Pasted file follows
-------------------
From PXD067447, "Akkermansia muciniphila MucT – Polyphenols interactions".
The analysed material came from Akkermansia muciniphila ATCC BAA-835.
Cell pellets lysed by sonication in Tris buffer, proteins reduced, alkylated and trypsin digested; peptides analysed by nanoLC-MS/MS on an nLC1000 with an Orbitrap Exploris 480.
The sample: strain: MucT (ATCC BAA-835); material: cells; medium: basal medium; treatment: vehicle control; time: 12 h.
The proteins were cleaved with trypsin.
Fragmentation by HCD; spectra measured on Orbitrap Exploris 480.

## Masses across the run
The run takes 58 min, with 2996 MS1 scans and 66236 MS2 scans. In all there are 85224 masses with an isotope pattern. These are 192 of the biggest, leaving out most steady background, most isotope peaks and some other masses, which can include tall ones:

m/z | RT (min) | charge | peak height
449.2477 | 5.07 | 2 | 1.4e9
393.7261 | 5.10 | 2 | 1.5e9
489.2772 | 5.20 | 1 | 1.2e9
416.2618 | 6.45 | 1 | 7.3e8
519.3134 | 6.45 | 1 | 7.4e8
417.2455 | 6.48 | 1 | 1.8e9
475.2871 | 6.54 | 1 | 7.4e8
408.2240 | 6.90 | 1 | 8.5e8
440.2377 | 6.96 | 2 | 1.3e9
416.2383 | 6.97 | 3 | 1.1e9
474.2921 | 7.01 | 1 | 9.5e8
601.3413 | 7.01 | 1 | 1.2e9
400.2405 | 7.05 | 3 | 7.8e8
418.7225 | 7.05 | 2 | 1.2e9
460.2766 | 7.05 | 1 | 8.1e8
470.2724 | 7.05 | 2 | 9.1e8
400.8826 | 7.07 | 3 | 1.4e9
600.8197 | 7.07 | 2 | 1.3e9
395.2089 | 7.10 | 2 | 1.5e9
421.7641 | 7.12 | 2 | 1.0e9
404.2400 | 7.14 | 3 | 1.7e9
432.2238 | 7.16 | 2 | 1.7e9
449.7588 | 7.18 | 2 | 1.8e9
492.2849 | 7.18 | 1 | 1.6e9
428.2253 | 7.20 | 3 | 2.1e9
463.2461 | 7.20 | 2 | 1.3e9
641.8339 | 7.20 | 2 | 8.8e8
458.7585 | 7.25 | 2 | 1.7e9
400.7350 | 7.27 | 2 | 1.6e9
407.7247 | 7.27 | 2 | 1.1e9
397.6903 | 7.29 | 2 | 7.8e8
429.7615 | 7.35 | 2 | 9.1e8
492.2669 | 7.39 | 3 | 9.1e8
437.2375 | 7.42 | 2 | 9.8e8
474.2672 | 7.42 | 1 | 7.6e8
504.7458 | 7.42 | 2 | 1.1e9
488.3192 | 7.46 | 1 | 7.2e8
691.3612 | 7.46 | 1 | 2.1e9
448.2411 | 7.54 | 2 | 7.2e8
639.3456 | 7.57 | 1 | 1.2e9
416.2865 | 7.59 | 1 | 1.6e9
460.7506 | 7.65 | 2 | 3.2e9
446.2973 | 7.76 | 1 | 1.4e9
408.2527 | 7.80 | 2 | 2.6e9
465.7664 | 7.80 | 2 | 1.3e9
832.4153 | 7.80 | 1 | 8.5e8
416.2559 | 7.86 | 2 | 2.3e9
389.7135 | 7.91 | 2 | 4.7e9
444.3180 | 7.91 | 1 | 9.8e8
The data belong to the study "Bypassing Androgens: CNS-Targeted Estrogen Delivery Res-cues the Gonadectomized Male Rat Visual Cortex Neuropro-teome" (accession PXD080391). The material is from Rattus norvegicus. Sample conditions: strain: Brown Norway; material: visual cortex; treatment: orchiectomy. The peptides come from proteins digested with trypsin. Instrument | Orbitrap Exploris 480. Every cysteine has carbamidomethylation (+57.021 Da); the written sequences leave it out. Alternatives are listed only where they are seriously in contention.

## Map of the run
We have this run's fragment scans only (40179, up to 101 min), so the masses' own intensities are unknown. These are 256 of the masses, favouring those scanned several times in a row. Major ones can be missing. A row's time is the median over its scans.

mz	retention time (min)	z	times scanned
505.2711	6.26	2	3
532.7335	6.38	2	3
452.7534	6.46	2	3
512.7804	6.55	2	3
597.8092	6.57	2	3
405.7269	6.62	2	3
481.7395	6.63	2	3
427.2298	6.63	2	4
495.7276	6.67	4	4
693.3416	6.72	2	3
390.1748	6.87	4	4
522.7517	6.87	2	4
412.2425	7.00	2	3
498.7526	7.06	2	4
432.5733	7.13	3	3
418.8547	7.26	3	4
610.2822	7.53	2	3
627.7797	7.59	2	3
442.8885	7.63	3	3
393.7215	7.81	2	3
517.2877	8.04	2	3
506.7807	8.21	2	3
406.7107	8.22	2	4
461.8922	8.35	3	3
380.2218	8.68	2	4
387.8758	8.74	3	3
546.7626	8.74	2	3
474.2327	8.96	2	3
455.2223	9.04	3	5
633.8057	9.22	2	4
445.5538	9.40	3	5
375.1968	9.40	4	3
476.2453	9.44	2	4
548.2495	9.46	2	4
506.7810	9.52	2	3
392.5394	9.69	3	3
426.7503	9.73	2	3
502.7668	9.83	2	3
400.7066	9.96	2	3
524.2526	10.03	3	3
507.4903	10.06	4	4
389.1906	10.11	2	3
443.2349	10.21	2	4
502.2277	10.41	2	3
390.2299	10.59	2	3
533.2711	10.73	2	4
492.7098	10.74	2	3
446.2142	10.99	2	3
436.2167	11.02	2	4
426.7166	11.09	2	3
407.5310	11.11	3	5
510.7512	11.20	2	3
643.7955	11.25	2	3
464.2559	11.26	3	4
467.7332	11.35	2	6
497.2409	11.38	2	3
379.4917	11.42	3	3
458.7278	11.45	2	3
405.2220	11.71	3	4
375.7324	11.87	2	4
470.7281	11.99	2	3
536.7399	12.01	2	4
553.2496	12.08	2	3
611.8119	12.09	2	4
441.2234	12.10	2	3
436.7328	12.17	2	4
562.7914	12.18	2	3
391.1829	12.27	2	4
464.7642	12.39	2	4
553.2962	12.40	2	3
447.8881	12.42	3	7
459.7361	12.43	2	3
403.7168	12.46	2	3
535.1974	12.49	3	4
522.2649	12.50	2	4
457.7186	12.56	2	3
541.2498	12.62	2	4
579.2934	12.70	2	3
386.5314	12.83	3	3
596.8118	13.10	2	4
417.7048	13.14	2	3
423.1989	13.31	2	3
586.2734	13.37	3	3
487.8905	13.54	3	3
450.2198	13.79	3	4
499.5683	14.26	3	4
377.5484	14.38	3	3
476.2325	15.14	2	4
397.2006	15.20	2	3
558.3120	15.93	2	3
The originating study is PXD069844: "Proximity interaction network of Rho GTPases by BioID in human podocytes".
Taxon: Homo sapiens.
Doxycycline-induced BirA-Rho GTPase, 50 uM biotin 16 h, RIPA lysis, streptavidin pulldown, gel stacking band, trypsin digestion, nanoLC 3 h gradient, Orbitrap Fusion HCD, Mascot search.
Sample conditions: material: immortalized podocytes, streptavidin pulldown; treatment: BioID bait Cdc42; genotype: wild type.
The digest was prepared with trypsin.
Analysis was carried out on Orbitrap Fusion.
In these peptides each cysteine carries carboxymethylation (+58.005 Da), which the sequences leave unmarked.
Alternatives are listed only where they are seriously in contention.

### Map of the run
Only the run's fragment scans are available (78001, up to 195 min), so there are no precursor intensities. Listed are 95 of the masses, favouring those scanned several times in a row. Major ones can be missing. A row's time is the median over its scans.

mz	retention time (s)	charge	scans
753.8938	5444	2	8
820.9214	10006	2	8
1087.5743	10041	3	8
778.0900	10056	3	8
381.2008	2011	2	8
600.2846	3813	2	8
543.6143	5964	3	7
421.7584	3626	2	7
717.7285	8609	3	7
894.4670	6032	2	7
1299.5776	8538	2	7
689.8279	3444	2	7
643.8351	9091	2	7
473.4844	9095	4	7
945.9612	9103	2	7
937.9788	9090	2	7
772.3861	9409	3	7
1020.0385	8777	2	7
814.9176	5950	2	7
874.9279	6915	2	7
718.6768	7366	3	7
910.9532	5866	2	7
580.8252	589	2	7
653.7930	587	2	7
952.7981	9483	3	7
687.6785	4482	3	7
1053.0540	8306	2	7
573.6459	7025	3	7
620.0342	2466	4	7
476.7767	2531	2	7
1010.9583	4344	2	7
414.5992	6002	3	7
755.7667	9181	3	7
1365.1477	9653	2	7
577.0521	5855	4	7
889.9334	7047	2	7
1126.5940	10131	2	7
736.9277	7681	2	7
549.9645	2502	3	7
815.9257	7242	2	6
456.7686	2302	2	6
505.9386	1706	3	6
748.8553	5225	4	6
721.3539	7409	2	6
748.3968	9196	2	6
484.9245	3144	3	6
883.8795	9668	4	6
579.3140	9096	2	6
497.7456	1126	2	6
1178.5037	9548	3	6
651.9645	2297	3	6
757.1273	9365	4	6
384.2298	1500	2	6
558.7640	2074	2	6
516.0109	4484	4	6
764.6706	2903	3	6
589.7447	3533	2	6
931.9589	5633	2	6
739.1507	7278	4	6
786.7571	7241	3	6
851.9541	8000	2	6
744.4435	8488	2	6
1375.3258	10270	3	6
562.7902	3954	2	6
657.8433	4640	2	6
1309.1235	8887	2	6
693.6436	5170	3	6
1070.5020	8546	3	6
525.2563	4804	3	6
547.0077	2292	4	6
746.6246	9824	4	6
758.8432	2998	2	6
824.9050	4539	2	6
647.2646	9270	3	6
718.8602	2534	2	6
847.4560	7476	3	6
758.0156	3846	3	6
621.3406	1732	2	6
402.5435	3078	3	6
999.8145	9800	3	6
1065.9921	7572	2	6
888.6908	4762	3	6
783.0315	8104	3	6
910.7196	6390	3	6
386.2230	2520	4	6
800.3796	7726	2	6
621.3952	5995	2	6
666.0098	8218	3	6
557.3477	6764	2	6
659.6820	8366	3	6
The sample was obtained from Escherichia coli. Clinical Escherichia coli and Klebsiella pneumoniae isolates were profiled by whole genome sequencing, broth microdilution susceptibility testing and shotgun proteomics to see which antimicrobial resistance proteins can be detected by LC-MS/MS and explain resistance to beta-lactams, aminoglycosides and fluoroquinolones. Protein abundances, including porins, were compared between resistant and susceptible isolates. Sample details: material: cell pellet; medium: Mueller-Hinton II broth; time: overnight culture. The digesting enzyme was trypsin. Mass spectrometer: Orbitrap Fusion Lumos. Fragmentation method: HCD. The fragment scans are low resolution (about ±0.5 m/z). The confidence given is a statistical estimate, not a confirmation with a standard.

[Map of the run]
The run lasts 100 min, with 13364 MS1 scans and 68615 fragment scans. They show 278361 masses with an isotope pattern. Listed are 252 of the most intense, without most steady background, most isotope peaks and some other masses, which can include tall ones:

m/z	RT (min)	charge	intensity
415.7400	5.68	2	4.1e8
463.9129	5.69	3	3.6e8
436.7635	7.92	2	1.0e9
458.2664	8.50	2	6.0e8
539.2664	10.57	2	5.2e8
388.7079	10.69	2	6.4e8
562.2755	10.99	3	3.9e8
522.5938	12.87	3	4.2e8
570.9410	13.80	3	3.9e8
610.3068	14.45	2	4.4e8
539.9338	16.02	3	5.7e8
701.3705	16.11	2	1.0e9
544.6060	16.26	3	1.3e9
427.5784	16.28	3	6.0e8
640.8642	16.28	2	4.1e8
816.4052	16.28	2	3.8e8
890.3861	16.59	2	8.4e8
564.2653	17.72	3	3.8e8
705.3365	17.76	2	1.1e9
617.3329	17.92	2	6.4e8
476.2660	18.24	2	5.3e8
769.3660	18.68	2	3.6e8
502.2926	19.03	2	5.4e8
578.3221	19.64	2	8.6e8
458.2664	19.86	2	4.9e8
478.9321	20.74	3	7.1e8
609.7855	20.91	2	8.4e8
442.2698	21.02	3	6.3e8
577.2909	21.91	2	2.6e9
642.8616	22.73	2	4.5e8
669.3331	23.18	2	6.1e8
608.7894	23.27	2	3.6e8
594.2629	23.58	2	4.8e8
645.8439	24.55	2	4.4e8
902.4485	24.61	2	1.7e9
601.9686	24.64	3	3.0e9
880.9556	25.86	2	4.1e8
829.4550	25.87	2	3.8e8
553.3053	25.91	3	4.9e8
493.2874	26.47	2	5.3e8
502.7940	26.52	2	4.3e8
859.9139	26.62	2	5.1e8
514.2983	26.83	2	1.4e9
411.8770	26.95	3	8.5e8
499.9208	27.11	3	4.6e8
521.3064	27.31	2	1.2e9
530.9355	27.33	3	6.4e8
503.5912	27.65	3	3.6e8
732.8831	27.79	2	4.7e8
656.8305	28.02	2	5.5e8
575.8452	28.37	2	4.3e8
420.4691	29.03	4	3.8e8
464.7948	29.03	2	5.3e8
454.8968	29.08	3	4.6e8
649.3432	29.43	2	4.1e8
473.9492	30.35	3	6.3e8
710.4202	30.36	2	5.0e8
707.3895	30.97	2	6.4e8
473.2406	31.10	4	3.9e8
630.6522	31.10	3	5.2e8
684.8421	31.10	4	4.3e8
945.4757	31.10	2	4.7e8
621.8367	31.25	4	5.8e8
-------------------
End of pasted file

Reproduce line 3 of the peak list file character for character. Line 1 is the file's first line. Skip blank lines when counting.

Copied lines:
Cell pellets lysed by sonication in Tris buffer, proteins reduced, alkylated and trypsin digested; peptides analysed by nanoLC-MS/MS on an nLC1000 with an Orbitrap Exploris 480.